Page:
Breaking up is a long, drawn-out, painful process. I have never felt a sense of loss like this before. The past three months have been the story of me giving things up. The hard parts of that relationship, the things that I didn’t like and which ultimately led to our breakup, were fairly easy to get over. It’s easy to lose something you never wanted in the first place.
What has been much more difficult is giving up on the good parts. One of the great things about my relationship with this girl was that we had a great story. We’d known each other since middle school, grew up next door to each other, our families were (and are!) really close, and we had big dreams for life. We were going to live in a commune with other young, edgy evangelical couples and get master’s degrees and change the world. I liked this story a lot; I was very committed to it.
What my commitment to this story concealed, however, in my mind, was that it never seemed to me that we could make the relationship work in the here and now. The past and the future made so much sense. The present was a little trickier. I never let myself admit this while I was in the relationship, because I always expected the happy future to become the happy present. When it didn’t—well, you see where this is going.
Humans are story-tellers. We love to tell stories because we derive from them a sense of meaning and purpose. This is a natural thing. But I think we have to be very careful.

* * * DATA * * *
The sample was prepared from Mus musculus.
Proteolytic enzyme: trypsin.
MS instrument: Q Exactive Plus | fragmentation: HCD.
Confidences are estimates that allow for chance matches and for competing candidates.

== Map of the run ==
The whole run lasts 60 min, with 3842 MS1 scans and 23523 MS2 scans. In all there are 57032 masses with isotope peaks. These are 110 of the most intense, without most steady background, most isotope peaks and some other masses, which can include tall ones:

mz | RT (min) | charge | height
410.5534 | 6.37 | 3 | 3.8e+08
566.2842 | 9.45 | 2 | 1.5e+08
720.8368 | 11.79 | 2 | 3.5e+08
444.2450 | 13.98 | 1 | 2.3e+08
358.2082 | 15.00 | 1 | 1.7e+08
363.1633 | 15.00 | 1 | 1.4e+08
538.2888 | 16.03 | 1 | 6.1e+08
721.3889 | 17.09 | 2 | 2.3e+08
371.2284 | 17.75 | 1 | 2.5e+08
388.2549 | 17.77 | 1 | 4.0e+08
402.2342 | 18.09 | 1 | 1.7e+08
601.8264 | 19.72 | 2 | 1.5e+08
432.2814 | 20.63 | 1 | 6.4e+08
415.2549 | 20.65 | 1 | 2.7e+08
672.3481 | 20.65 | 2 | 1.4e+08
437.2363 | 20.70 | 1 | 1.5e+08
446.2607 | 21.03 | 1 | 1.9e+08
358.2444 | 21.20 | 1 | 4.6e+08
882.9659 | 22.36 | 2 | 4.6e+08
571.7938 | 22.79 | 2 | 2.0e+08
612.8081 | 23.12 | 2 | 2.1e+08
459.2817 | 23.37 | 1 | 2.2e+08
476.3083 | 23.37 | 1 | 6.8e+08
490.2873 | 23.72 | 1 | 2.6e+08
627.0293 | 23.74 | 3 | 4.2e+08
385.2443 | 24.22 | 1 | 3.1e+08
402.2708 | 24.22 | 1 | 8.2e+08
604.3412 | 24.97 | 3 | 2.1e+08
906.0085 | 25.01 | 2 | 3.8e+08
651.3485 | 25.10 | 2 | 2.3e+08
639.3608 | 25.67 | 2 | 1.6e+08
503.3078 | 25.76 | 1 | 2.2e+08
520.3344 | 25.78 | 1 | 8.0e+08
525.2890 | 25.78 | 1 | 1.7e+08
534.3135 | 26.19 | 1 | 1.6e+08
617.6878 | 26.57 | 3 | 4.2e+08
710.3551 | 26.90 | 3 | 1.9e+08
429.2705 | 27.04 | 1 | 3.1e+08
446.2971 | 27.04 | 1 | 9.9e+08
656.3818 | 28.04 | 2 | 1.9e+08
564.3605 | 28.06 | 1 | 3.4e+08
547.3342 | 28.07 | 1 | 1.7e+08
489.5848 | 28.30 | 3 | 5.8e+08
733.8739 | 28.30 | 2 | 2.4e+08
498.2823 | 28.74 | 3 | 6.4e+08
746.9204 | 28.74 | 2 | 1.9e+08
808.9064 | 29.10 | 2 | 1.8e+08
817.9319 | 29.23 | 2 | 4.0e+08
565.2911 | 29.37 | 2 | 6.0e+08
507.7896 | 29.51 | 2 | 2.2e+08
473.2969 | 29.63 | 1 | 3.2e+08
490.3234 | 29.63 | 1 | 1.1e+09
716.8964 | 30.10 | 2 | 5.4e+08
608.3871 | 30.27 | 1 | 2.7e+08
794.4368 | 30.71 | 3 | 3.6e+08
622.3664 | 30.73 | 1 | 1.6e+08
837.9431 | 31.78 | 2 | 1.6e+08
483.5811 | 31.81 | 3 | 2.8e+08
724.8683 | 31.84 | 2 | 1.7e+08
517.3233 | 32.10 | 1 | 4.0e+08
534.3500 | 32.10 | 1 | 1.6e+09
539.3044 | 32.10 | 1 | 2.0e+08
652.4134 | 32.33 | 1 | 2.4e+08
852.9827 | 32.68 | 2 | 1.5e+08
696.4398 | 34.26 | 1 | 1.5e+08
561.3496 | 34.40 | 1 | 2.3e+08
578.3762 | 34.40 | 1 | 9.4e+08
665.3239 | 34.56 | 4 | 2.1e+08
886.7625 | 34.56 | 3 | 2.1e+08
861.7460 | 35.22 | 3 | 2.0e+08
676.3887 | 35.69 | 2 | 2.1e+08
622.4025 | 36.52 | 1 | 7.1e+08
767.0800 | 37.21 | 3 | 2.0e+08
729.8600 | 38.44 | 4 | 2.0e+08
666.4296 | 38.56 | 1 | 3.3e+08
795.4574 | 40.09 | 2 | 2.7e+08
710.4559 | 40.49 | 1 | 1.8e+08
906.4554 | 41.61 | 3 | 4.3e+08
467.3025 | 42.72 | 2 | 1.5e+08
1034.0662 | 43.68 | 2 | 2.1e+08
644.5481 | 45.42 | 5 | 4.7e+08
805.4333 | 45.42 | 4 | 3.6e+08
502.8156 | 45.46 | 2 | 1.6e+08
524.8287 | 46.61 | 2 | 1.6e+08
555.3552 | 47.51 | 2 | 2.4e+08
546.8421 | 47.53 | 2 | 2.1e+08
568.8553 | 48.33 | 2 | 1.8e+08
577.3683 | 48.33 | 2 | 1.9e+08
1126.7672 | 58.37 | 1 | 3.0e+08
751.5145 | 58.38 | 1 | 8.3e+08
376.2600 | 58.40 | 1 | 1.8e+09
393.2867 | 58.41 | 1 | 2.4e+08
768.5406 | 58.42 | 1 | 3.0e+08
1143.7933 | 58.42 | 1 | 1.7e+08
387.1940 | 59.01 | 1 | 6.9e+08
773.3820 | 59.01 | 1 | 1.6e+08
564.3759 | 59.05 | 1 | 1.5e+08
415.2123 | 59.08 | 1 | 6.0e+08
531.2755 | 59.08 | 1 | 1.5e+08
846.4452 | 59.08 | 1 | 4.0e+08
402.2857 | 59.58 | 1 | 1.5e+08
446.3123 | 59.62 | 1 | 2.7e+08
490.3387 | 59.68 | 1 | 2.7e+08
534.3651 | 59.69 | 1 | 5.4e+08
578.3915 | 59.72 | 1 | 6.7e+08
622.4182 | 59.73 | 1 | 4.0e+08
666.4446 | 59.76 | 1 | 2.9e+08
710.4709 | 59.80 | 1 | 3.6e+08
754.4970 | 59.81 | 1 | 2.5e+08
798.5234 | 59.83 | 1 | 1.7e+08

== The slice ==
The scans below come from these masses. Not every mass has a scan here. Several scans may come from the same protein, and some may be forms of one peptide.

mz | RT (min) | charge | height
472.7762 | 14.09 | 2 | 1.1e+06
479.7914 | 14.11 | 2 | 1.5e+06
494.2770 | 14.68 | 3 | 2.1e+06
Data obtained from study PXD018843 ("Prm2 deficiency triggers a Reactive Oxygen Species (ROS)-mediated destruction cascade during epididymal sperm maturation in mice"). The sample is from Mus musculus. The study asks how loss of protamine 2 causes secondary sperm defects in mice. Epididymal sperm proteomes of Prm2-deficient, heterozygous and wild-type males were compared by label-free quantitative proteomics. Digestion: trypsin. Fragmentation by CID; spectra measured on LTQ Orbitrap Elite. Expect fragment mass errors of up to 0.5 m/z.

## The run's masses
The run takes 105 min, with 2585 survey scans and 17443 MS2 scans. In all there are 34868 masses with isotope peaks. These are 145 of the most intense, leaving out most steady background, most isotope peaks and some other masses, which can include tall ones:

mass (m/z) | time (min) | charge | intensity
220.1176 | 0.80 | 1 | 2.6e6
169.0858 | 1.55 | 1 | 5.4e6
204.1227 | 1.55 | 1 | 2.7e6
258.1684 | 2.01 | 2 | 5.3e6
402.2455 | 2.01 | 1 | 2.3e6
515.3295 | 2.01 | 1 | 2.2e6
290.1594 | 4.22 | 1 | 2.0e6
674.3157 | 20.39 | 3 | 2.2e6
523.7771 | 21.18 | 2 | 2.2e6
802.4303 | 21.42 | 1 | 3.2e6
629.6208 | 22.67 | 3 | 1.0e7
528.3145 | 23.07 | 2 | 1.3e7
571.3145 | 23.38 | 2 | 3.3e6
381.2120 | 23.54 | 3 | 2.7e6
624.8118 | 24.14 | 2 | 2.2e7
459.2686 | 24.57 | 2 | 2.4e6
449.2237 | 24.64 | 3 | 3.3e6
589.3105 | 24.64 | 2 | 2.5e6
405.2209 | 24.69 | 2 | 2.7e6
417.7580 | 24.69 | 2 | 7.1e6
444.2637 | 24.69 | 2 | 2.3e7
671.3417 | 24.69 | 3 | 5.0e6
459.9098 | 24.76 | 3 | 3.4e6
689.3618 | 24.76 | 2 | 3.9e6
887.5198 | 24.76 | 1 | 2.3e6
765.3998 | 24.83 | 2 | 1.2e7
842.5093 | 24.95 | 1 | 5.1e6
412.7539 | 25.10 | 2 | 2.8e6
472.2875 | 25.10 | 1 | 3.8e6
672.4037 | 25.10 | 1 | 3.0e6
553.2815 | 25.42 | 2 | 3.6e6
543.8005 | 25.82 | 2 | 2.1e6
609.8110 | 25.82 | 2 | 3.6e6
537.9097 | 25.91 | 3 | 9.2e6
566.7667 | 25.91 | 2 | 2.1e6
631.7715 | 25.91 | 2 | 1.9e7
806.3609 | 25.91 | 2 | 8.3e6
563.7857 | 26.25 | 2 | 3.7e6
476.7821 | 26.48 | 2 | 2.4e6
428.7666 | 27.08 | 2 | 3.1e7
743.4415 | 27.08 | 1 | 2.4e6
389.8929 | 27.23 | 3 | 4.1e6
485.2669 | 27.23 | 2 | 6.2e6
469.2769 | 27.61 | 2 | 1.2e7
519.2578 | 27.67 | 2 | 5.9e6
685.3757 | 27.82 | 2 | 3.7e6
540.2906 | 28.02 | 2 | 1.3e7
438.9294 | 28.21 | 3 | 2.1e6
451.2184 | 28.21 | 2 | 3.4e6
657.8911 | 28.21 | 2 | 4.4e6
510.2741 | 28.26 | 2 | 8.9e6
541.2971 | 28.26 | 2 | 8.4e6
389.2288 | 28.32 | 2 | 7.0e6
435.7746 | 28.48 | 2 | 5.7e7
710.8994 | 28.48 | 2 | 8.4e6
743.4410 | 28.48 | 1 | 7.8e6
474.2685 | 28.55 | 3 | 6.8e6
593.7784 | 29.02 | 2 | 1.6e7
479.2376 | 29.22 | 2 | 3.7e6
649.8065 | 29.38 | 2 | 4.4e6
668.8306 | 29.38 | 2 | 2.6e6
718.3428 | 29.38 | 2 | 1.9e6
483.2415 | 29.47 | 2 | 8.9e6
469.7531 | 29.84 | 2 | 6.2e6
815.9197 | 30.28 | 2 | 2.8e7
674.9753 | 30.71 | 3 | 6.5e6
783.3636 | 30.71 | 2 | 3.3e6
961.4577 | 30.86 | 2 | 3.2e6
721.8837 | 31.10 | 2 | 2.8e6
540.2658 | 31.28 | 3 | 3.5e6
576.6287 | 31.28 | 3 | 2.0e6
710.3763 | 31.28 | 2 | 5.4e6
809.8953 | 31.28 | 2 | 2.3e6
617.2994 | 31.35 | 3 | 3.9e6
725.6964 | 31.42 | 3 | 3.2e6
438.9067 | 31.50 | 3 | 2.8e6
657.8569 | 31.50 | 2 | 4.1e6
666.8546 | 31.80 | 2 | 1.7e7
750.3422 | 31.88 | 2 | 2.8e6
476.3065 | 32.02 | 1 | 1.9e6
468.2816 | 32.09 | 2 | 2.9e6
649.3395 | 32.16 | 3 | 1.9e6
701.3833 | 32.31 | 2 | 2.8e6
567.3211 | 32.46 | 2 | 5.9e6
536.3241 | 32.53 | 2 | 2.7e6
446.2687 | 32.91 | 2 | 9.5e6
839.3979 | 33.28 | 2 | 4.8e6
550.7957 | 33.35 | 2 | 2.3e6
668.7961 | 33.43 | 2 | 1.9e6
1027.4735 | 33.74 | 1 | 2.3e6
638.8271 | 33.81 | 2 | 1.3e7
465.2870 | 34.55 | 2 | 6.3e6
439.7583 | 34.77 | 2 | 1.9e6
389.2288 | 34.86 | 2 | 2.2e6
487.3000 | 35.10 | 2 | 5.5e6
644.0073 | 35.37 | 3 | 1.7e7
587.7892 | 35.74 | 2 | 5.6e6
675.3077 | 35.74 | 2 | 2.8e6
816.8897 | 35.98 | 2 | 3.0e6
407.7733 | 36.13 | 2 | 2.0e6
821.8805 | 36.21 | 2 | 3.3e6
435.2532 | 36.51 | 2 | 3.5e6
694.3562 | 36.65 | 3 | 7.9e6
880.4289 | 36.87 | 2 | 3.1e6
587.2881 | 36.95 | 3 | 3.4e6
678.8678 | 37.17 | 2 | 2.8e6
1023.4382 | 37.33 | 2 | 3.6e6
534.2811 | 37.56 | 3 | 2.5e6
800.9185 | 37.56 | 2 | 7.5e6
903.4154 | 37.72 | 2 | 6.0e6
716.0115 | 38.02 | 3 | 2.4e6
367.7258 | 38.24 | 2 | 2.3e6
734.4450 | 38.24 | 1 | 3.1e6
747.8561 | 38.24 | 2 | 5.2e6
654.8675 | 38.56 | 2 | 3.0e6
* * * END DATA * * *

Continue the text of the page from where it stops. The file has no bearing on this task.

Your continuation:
I think that stories can easily become idols. What if the stories we want to tell about ourselves are not the stories that God wants to tell? Indeed, how do we know that the stories we want to tell are not, in fact, in conflict with the stories God wants to tell? We can’t live in the stories we create, because we created them! The meaning-making that comes through story-telling—that is, the sense of identity we derive from the stories we tell about ourselves—is a rather arbitrary process. We tend to pick and choose events that flatter us, and tell those stories to others. This is natural enough as well. It just isn’t very honest, and it doesn’t acknowledge the interpretive role we play as story-tellers.
I haven’t quite thought this through yet, but to me it seems that we have two options here: one, to insist on being much more tentative about our stories than we usually are, or two, to abandon story-telling about ourselves entirely. We must have the humility to admit that we don’t quite understand how our past got us to our present, and that we can’t even begin to know where the future might take us. In short, we must live in the present, not the past or the future. We must not worry about tomorrow, for tomorrow will take care of itself. Today’s duties are the only duties.
What does it mean to abandon the search for meaning and live in the eternal present? To submit oneself to the story that God will someday tell about us, rather than worshiping the stories we ourselves have created?